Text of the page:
explores the dichotomy between the solid, ageless construction of the existing
13th century Nasrid Tower, made by anonymous craftsmen, and the
provisional, light, degradable nature of the contemporary. The additions to the
original building are conceived as future ruins, removable, temporary objects
placed directly onto the ground without foundations and made with contrasting
materials. The restoration of the Tower itself involved the preservation of
original materials where possible, removing modern additions and resurfacing
the original mud wall and interior brick fabric. To restore the original entry
to the tower, four metres above ground level, a new pre-rusted steel staircase
tower and toilet and office container were built. The space was adapted for use
as an exhibition space but a range of events, including weddings, have taken
place. The landscaping of the area adjacent to the tower re-uses the existing
topography to minimise ground alteration. A careful, sensitive restoration
project has been undertaken which has restored the presence and meaning of the
historic Tower, while at the same time a modern design project produced which demonstrates
great flair and a sensitivity towards its built and natural environment. The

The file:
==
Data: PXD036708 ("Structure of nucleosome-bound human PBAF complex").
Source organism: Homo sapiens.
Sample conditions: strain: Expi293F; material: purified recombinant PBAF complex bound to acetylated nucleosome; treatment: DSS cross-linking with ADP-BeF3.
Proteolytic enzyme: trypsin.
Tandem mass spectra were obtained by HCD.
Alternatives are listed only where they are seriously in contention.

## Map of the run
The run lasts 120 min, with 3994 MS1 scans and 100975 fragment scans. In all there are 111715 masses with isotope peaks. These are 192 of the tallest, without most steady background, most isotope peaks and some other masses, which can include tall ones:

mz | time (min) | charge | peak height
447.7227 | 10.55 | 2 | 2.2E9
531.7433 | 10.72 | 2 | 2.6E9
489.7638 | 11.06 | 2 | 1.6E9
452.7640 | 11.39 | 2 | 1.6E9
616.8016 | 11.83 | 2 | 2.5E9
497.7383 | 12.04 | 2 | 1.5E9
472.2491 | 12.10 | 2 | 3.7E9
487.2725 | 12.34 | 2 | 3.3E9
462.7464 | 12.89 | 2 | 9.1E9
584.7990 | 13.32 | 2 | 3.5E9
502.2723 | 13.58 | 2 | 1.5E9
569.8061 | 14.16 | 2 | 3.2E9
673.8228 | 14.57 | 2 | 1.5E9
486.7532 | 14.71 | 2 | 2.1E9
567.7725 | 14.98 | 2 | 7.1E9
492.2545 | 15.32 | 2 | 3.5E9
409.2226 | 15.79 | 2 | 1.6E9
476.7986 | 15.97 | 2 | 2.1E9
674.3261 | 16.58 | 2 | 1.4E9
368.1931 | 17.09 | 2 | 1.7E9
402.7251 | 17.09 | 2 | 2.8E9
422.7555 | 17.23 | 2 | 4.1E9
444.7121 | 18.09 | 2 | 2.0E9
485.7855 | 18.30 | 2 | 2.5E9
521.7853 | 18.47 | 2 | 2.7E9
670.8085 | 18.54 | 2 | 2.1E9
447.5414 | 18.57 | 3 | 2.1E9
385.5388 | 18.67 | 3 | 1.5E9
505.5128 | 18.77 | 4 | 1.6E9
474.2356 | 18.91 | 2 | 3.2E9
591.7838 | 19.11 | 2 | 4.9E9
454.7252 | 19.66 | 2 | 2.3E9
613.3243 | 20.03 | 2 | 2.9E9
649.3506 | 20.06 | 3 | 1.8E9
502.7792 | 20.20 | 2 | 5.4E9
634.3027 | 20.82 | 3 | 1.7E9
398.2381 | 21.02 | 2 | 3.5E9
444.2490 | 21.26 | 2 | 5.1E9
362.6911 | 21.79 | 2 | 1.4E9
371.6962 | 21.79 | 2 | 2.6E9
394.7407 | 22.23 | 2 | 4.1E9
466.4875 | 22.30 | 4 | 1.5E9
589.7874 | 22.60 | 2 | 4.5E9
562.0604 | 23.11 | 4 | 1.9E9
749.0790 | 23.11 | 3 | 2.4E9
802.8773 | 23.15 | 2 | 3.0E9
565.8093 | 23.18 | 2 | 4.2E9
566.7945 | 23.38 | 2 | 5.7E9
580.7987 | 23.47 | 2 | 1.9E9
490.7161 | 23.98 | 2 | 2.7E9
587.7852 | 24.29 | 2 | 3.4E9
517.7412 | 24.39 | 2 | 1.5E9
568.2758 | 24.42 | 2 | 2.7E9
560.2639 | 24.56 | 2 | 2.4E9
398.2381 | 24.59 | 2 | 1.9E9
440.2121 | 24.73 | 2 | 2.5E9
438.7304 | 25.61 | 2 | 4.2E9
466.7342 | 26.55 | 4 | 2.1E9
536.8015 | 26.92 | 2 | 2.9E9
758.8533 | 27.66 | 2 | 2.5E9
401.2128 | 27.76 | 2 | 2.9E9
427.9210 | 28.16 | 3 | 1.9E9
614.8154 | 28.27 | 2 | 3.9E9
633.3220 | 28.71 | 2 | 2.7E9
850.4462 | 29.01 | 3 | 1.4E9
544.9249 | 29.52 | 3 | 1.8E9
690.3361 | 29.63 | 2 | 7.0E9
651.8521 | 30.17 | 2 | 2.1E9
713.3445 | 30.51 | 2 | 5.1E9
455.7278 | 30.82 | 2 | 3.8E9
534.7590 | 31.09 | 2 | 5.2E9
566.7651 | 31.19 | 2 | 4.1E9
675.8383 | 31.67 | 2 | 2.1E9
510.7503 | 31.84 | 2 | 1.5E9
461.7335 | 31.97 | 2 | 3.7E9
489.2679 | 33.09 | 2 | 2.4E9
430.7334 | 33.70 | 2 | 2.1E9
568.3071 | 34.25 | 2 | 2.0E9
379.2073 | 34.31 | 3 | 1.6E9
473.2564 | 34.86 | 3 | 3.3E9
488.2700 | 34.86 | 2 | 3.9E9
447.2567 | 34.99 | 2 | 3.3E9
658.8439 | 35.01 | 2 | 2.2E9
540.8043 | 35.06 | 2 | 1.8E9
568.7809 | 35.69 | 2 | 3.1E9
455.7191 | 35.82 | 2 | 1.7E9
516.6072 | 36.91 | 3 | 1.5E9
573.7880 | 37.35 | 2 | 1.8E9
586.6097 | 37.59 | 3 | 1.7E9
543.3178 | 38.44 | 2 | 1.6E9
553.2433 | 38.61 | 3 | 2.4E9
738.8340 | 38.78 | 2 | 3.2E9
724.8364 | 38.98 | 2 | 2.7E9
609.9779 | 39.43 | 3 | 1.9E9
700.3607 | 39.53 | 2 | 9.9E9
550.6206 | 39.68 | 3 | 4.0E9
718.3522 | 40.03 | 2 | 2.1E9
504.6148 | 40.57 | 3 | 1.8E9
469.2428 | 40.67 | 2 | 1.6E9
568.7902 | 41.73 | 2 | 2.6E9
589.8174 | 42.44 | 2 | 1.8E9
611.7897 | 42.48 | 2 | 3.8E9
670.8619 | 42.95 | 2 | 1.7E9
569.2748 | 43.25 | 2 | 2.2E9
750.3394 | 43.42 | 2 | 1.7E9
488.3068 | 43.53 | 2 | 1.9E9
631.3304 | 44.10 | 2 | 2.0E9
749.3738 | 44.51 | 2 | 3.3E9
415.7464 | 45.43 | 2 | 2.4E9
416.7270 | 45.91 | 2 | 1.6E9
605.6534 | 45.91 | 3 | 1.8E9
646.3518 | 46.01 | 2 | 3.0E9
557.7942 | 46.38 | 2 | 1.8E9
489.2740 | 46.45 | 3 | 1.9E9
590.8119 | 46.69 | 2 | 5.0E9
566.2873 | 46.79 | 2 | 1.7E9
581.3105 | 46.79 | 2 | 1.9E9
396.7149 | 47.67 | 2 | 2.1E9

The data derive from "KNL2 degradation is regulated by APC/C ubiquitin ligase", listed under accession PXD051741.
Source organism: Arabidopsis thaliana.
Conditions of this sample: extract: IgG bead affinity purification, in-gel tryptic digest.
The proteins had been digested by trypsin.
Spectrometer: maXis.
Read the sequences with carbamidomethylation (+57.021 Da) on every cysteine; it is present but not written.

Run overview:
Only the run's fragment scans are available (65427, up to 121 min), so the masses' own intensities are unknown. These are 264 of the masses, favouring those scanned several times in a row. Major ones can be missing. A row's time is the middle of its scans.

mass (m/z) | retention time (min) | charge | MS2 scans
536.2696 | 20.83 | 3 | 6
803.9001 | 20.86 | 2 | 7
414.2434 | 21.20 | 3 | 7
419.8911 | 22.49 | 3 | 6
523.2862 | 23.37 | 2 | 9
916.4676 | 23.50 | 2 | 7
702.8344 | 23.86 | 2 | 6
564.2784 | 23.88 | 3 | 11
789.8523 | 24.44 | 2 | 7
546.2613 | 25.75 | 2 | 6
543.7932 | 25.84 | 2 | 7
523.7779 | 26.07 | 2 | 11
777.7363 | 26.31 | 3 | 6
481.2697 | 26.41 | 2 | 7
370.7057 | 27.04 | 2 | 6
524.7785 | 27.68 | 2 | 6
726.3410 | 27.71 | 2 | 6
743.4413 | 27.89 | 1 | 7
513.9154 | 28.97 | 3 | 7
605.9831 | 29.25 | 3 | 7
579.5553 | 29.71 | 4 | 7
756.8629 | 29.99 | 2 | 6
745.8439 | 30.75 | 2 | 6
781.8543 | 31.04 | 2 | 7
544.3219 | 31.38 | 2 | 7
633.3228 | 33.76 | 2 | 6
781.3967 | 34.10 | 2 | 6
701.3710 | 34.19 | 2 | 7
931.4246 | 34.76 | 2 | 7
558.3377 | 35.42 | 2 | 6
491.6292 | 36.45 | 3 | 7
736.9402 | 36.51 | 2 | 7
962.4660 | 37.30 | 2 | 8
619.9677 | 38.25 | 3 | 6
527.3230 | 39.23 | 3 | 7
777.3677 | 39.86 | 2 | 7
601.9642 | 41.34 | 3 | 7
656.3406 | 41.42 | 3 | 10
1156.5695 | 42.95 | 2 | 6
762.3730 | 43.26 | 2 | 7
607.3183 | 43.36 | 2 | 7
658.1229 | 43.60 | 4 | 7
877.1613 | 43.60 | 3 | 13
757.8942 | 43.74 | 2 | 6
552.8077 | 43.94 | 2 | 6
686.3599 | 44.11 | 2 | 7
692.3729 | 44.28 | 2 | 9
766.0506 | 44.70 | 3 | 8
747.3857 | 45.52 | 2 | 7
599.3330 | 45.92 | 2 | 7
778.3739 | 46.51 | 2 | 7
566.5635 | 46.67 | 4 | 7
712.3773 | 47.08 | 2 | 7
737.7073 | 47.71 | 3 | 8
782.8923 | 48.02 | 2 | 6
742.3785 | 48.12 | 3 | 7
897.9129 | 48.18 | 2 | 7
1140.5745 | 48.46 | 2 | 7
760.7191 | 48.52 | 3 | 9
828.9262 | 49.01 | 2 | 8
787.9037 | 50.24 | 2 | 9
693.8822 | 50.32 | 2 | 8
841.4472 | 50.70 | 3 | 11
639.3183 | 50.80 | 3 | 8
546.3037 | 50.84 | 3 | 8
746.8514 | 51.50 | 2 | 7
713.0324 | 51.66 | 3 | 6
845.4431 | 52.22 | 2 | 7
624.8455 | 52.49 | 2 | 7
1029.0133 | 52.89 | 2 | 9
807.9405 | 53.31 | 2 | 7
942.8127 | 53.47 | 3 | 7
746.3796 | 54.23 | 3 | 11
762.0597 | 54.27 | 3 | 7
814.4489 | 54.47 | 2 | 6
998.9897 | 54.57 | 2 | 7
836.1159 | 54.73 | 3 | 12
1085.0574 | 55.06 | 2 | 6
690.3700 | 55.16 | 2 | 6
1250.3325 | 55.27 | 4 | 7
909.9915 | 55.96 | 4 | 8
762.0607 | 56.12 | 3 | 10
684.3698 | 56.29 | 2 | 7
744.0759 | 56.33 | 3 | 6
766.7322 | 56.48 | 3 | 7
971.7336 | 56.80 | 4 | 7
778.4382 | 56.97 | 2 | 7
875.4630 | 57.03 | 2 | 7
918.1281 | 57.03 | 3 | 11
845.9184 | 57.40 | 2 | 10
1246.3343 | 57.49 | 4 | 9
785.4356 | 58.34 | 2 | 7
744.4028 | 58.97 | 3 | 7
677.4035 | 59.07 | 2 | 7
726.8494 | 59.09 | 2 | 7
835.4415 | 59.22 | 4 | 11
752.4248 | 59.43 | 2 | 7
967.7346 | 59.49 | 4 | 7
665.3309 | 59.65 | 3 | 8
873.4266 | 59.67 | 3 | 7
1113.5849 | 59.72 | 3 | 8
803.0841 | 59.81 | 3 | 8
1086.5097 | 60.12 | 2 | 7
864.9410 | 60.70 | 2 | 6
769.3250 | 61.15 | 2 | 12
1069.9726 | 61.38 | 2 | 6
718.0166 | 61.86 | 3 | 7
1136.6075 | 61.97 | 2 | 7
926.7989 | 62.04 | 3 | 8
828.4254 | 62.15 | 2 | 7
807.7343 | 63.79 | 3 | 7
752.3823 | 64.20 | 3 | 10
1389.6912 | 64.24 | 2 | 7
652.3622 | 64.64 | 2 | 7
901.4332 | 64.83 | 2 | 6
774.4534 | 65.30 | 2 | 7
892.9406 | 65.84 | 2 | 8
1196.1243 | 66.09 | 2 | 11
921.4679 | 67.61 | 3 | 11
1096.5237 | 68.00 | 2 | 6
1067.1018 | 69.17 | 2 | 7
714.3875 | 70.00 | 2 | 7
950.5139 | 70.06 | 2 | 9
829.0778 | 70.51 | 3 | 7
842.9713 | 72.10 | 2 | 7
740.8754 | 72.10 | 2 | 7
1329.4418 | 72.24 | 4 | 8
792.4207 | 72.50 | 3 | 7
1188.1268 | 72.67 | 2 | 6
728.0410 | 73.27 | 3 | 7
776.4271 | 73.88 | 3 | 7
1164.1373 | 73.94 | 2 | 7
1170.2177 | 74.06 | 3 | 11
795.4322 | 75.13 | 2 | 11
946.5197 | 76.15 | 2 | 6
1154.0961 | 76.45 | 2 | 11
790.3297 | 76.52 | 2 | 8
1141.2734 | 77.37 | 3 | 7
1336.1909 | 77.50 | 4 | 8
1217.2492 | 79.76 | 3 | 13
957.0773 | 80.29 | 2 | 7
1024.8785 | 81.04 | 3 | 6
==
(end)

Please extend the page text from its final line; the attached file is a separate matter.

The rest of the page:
main achievement has been to transform a derelict building into a symbol of the
village and its past, and it has become a powerful tourist attraction.
Shortlisted Projects: Conservation in Architecture and Plurality. Edited by Mohsen Mostafavi. Zurich: Lars Muller Publishers, 2016.
This publication features the winners and shortlisted projects for the 13h cycle of the Aga Khan Award for Architecture.
This book brings together a diverse range of exemplary architectural projects from across the globe. Carefully selected and examined by a team of experts, these projects demonstrate innovative approaches that respond to the challenges and potentials of contemporary conditions and contexts.
One guiding principle of this 13th Cycle of the Aga Khan Award for Architecture is the importance of plurality. Since its inception the Award has aimed to be inclusive and to embrace the engagement of a diverse group of users. But equally, it has sought projects that explore a plurality of methods and architecture in achieving that goal.
Here, the authors of the essays use that productive tension between architecture and plurality not only to provide a framework for the examination of the projects but also to explore the intellectual and projective means by which architecture are plurality can find other common grounds in the future.